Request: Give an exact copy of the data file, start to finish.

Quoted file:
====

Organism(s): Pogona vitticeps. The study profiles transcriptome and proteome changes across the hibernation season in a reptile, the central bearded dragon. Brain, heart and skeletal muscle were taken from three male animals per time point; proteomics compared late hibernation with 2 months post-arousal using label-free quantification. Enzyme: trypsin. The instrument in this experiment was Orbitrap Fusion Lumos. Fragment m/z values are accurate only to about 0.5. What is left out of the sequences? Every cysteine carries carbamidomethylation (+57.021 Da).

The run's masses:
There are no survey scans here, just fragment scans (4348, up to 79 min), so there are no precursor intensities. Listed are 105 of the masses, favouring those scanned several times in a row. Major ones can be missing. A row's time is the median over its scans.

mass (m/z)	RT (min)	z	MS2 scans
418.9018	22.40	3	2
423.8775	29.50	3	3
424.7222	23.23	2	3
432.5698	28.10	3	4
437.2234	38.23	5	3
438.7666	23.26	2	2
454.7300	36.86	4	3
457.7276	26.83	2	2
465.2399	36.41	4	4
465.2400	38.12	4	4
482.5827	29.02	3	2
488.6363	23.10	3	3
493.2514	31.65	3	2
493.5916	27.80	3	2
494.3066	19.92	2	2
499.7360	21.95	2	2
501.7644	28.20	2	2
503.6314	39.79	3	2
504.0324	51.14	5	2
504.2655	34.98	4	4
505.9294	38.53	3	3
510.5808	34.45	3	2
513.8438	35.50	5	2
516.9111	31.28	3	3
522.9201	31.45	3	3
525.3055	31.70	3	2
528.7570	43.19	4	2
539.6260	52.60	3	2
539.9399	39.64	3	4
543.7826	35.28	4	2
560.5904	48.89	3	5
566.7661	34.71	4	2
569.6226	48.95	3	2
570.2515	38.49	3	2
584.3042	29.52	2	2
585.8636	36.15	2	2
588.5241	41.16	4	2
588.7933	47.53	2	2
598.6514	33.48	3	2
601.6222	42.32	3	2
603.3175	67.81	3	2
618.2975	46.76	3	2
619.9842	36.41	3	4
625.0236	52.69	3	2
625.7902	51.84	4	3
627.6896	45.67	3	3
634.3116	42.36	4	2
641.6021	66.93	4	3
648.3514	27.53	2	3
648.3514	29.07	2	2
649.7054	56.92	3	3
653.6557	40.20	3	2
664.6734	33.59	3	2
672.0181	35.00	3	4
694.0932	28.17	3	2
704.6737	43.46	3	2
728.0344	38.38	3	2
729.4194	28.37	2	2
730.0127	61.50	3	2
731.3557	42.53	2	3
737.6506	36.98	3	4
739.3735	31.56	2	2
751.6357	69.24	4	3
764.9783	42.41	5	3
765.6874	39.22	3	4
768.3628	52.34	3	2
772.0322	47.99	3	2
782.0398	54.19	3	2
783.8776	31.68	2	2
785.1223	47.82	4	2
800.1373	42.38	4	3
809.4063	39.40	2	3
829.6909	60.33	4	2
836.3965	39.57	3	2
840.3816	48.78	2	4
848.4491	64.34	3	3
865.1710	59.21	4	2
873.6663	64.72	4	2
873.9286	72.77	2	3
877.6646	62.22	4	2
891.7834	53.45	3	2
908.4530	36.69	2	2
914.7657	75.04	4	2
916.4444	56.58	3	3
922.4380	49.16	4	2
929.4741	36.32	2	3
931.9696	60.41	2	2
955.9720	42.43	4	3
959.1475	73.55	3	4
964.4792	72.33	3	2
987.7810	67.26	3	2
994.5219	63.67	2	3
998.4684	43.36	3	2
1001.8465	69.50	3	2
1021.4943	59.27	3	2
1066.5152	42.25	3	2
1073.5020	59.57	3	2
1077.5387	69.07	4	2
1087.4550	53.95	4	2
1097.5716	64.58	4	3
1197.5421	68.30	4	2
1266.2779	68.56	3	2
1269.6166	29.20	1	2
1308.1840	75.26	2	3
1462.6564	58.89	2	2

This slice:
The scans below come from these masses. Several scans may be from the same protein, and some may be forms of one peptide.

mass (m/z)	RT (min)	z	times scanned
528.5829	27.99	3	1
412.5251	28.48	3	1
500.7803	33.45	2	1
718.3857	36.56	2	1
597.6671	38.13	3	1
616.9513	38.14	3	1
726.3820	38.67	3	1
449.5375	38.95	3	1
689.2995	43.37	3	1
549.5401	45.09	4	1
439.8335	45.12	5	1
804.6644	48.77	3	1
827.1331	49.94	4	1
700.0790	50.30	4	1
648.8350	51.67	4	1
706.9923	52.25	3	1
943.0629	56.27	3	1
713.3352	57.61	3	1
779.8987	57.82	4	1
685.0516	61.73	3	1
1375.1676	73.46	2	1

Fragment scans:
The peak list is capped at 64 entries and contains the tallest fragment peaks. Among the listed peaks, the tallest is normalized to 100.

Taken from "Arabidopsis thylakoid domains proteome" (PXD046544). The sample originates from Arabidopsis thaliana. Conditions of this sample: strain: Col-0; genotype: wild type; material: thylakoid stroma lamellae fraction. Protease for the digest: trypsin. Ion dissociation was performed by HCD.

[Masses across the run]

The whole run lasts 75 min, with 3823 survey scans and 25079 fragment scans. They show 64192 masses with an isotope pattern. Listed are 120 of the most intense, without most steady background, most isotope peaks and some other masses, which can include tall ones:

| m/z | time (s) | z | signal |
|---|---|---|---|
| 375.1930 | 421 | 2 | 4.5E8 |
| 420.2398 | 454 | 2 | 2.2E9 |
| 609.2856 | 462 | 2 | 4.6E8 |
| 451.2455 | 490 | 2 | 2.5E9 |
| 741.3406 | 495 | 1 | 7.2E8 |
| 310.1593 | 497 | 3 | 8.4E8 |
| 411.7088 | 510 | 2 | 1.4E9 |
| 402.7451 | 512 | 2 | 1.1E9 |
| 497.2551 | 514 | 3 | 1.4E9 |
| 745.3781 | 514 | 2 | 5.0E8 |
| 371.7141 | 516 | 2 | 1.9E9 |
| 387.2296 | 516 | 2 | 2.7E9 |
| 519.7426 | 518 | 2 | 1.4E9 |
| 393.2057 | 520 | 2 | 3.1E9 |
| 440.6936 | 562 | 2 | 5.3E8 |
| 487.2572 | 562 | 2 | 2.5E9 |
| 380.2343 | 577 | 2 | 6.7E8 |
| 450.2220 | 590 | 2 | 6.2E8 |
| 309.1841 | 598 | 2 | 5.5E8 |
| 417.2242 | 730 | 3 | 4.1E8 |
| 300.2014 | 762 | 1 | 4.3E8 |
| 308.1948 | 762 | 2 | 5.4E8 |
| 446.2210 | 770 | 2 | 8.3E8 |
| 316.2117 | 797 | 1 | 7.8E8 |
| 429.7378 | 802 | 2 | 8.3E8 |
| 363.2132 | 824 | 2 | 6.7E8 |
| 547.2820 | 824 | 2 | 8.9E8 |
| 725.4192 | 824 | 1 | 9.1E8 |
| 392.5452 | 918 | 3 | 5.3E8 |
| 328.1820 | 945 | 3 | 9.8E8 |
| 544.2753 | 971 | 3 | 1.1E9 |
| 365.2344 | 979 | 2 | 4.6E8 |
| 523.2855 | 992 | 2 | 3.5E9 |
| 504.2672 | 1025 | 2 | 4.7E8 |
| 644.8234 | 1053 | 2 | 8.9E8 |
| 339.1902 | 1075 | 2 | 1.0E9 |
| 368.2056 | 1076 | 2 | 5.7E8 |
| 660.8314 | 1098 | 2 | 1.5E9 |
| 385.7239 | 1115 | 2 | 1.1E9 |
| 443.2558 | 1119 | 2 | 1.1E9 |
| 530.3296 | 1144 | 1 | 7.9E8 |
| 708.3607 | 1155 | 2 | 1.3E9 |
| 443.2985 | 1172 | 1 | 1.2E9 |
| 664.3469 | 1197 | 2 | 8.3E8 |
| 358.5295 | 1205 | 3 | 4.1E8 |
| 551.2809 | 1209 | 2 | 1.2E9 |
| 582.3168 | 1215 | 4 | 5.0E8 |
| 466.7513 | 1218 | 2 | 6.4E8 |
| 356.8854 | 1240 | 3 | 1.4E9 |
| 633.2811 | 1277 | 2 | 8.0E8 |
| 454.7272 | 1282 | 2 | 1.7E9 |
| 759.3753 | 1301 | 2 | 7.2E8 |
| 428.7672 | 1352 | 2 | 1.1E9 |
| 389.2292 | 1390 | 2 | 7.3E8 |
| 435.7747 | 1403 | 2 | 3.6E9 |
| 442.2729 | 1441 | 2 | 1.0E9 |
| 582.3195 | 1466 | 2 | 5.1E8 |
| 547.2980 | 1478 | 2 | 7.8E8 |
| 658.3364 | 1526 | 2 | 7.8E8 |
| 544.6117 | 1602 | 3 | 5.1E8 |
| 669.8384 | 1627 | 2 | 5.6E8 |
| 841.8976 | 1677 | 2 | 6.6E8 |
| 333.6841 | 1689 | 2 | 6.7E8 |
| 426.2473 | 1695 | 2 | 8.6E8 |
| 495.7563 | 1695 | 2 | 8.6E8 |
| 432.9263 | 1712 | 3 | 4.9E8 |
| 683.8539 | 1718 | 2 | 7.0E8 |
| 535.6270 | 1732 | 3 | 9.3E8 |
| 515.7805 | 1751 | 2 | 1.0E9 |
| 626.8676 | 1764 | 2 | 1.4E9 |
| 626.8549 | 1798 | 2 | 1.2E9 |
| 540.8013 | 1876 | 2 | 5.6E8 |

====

Organism(s): Pogona vitticeps. The study profiles transcriptome and proteome changes across the hibernation season in a reptile, the central bearded dragon. Brain, heart and skeletal muscle were taken from three male animals per time point; proteomics compared late hibernation with 2 months post-arousal using label-free quantification. Enzyme: trypsin. The instrument in this experiment was Orbitrap Fusion Lumos. Fragment m/z values are accurate only to about 0.5. What is left out of the sequences? Every cysteine carries carbamidomethylation (+57.021 Da).

The run's masses:
There are no survey scans here, just fragment scans (4348, up to 79 min), so there are no precursor intensities. Listed are 105 of the masses, favouring those scanned several times in a row. Major ones can be missing. A row's time is the median over its scans.

mass (m/z)	RT (min)	z	MS2 scans
418.9018	22.40	3	2
423.8775	29.50	3	3
424.7222	23.23	2	3
432.5698	28.10	3	4
437.2234	38.23	5	3
438.7666	23.26	2	2
454.7300	36.86	4	3
457.7276	26.83	2	2
465.2399	36.41	4	4
465.2400	38.12	4	4
482.5827	29.02	3	2
488.6363	23.10	3	3
493.2514	31.65	3	2
493.5916	27.80	3	2
494.3066	19.92	2	2
499.7360	21.95	2	2
501.7644	28.20	2	2
503.6314	39.79	3	2
504.0324	51.14	5	2
504.2655	34.98	4	4
505.9294	38.53	3	3
510.5808	34.45	3	2
513.8438	35.50	5	2
516.9111	31.28	3	3
522.9201	31.45	3	3
525.3055	31.70	3	2
528.7570	43.19	4	2
539.6260	52.60	3	2
539.9399	39.64	3	4
543.7826	35.28	4	2
560.5904	48.89	3	5
566.7661	34.71	4	2
569.6226	48.95	3	2
570.2515	38.49	3	2
584.3042	29.52	2	2
585.8636	36.15	2	2
588.5241	41.16	4	2
588.7933	47.53	2	2
598.6514	33.48	3	2
601.6222	42.32	3	2
603.3175	67.81	3	2
618.2975	46.76	3	2
619.9842	36.41	3	4
625.0236	52.69	3	2
625.7902	51.84	4	3
627.6896	45.67	3	3
634.3116	42.36	4	2
641.6021	66.93	4	3
648.3514	27.53	2	3
648.3514	29.07	2	2
649.7054	56.92	3	3
653.6557	40.20	3	2
664.6734	33.59	3	2
672.0181	35.00	3	4
694.0932	28.17	3	2
704.6737	43.46	3	2
728.0344	38.38	3	2
729.4194	28.37	2	2
730.0127	61.50	3	2
731.3557	42.53	2	3
737.6506	36.98	3	4
739.3735	31.56	2	2
751.6357	69.24	4	3
764.9783	42.41	5	3
765.6874	39.22	3	4
768.3628	52.34	3	2
772.0322	47.99	3	2
782.0398	54.19	3	2
783.8776	31.68	2	2
785.1223	47.82	4	2
800.1373	42.38	4	3
809.4063	39.40	2	3
829.6909	60.33	4	2
836.3965	39.57	3	2
840.3816	48.78	2	4
848.4491	64.34	3	3
865.1710	59.21	4	2
873.6663	64.72	4	2
873.9286	72.77	2	3
877.6646	62.22	4	2
891.7834	53.45	3	2
908.4530	36.69	2	2
914.7657	75.04	4	2
916.4444	56.58	3	3
922.4380	49.16	4	2
929.4741	36.32	2	3
931.9696	60.41	2	2
955.9720	42.43	4	3
959.1475	73.55	3	4
964.4792	72.33	3	2
987.7810	67.26	3	2
994.5219	63.67	2	3
998.4684	43.36	3	2
1001.8465	69.50	3	2
1021.4943	59.27	3	2
1066.5152	42.25	3	2
1073.5020	59.57	3	2
1077.5387	69.07	4	2
1087.4550	53.95	4	2
1097.5716	64.58	4	3
1197.5421	68.30	4	2
1266.2779	68.56	3	2
1269.6166	29.20	1	2
1308.1840	75.26	2	3
1462.6564	58.89	2	2

This slice:
The scans below come from these masses. Several scans may be from the same protein, and some may be forms of one peptide.

mass (m/z)	RT (min)	z	times scanned
528.5829	27.99	3	1
412.5251	28.48	3	1
500.7803	33.45	2	1
718.3857	36.56	2	1
597.6671	38.13	3	1
616.9513	38.14	3	1
726.3820	38.67	3	1
449.5375	38.95	3	1
689.2995	43.37	3	1
549.5401	45.09	4	1
439.8335	45.12	5	1
804.6644	48.77	3	1
827.1331	49.94	4	1
700.0790	50.30	4	1
648.8350	51.67	4	1
706.9923	52.25	3	1
943.0629	56.27	3	1
713.3352	57.61	3	1
779.8987	57.82	4	1
685.0516	61.73	3	1
1375.1676	73.46	2	1

Fragment scans:
The peak list is capped at 64 entries and contains the tallest fragment peaks. Among the listed peaks, the tallest is normalized to 100.

Taken from "Arabidopsis thylakoid domains proteome" (PXD046544). The sample originates from Arabidopsis thaliana. Conditions of this sample: strain: Col-0; genotype: wild type; material: thylakoid stroma lamellae fraction. Protease for the digest: trypsin. Ion dissociation was performed by HCD.

[Masses across the run]

The whole run lasts 75 min, with 3823 survey scans and 25079 fragment scans. They show 64192 masses with an isotope pattern. Listed are 120 of the most intense, without most steady background, most isotope peaks and some other masses, which can include tall ones:

| m/z | time (s) | z | signal |
|---|---|---|---|
| 375.1930 | 421 | 2 | 4.5E8 |
| 420.2398 | 454 | 2 | 2.2E9 |
| 609.2856 | 462 | 2 | 4.6E8 |
| 451.2455 | 490 | 2 | 2.5E9 |
| 741.3406 | 495 | 1 | 7.2E8 |
| 310.1593 | 497 | 3 | 8.4E8 |
| 411.7088 | 510 | 2 | 1.4E9 |
| 402.7451 | 512 | 2 | 1.1E9 |
| 497.2551 | 514 | 3 | 1.4E9 |
| 745.3781 | 514 | 2 | 5.0E8 |
| 371.7141 | 516 | 2 | 1.9E9 |
| 387.2296 | 516 | 2 | 2.7E9 |
| 519.7426 | 518 | 2 | 1.4E9 |
| 393.2057 | 520 | 2 | 3.1E9 |
| 440.6936 | 562 | 2 | 5.3E8 |
| 487.2572 | 562 | 2 | 2.5E9 |
| 380.2343 | 577 | 2 | 6.7E8 |
| 450.2220 | 590 | 2 | 6.2E8 |
| 309.1841 | 598 | 2 | 5.5E8 |
| 417.2242 | 730 | 3 | 4.1E8 |
| 300.2014 | 762 | 1 | 4.3E8 |
| 308.1948 | 762 | 2 | 5.4E8 |
| 446.2210 | 770 | 2 | 8.3E8 |
| 316.2117 | 797 | 1 | 7.8E8 |
| 429.7378 | 802 | 2 | 8.3E8 |
| 363.2132 | 824 | 2 | 6.7E8 |
| 547.2820 | 824 | 2 | 8.9E8 |
| 725.4192 | 824 | 1 | 9.1E8 |
| 392.5452 | 918 | 3 | 5.3E8 |
| 328.1820 | 945 | 3 | 9.8E8 |
| 544.2753 | 971 | 3 | 1.1E9 |
| 365.2344 | 979 | 2 | 4.6E8 |
| 523.2855 | 992 | 2 | 3.5E9 |
| 504.2672 | 1025 | 2 | 4.7E8 |
| 644.8234 | 1053 | 2 | 8.9E8 |
| 339.1902 | 1075 | 2 | 1.0E9 |
| 368.2056 | 1076 | 2 | 5.7E8 |
| 660.8314 | 1098 | 2 | 1.5E9 |
| 385.7239 | 1115 | 2 | 1.1E9 |
| 443.2558 | 1119 | 2 | 1.1E9 |
| 530.3296 | 1144 | 1 | 7.9E8 |
| 708.3607 | 1155 | 2 | 1.3E9 |
| 443.2985 | 1172 | 1 | 1.2E9 |
| 664.3469 | 1197 | 2 | 8.3E8 |
| 358.5295 | 1205 | 3 | 4.1E8 |
| 551.2809 | 1209 | 2 | 1.2E9 |
| 582.3168 | 1215 | 4 | 5.0E8 |
| 466.7513 | 1218 | 2 | 6.4E8 |
| 356.8854 | 1240 | 3 | 1.4E9 |
| 633.2811 | 1277 | 2 | 8.0E8 |
| 454.7272 | 1282 | 2 | 1.7E9 |
| 759.3753 | 1301 | 2 | 7.2E8 |
| 428.7672 | 1352 | 2 | 1.1E9 |
| 389.2292 | 1390 | 2 | 7.3E8 |
| 435.7747 | 1403 | 2 | 3.6E9 |
| 442.2729 | 1441 | 2 | 1.0E9 |
| 582.3195 | 1466 | 2 | 5.1E8 |
| 547.2980 | 1478 | 2 | 7.8E8 |
| 658.3364 | 1526 | 2 | 7.8E8 |
| 544.6117 | 1602 | 3 | 5.1E8 |
| 669.8384 | 1627 | 2 | 5.6E8 |
| 841.8976 | 1677 | 2 | 6.6E8 |
| 333.6841 | 1689 | 2 | 6.7E8 |
| 426.2473 | 1695 | 2 | 8.6E8 |
| 495.7563 | 1695 | 2 | 8.6E8 |
| 432.9263 | 1712 | 3 | 4.9E8 |
| 683.8539 | 1718 | 2 | 7.0E8 |
| 535.6270 | 1732 | 3 | 9.3E8 |
| 515.7805 | 1751 | 2 | 1.0E9 |
| 626.8676 | 1764 | 2 | 1.4E9 |
| 626.8549 | 1798 | 2 | 1.2E9 |
| 540.8013 | 1876 | 2 | 5.6E8 |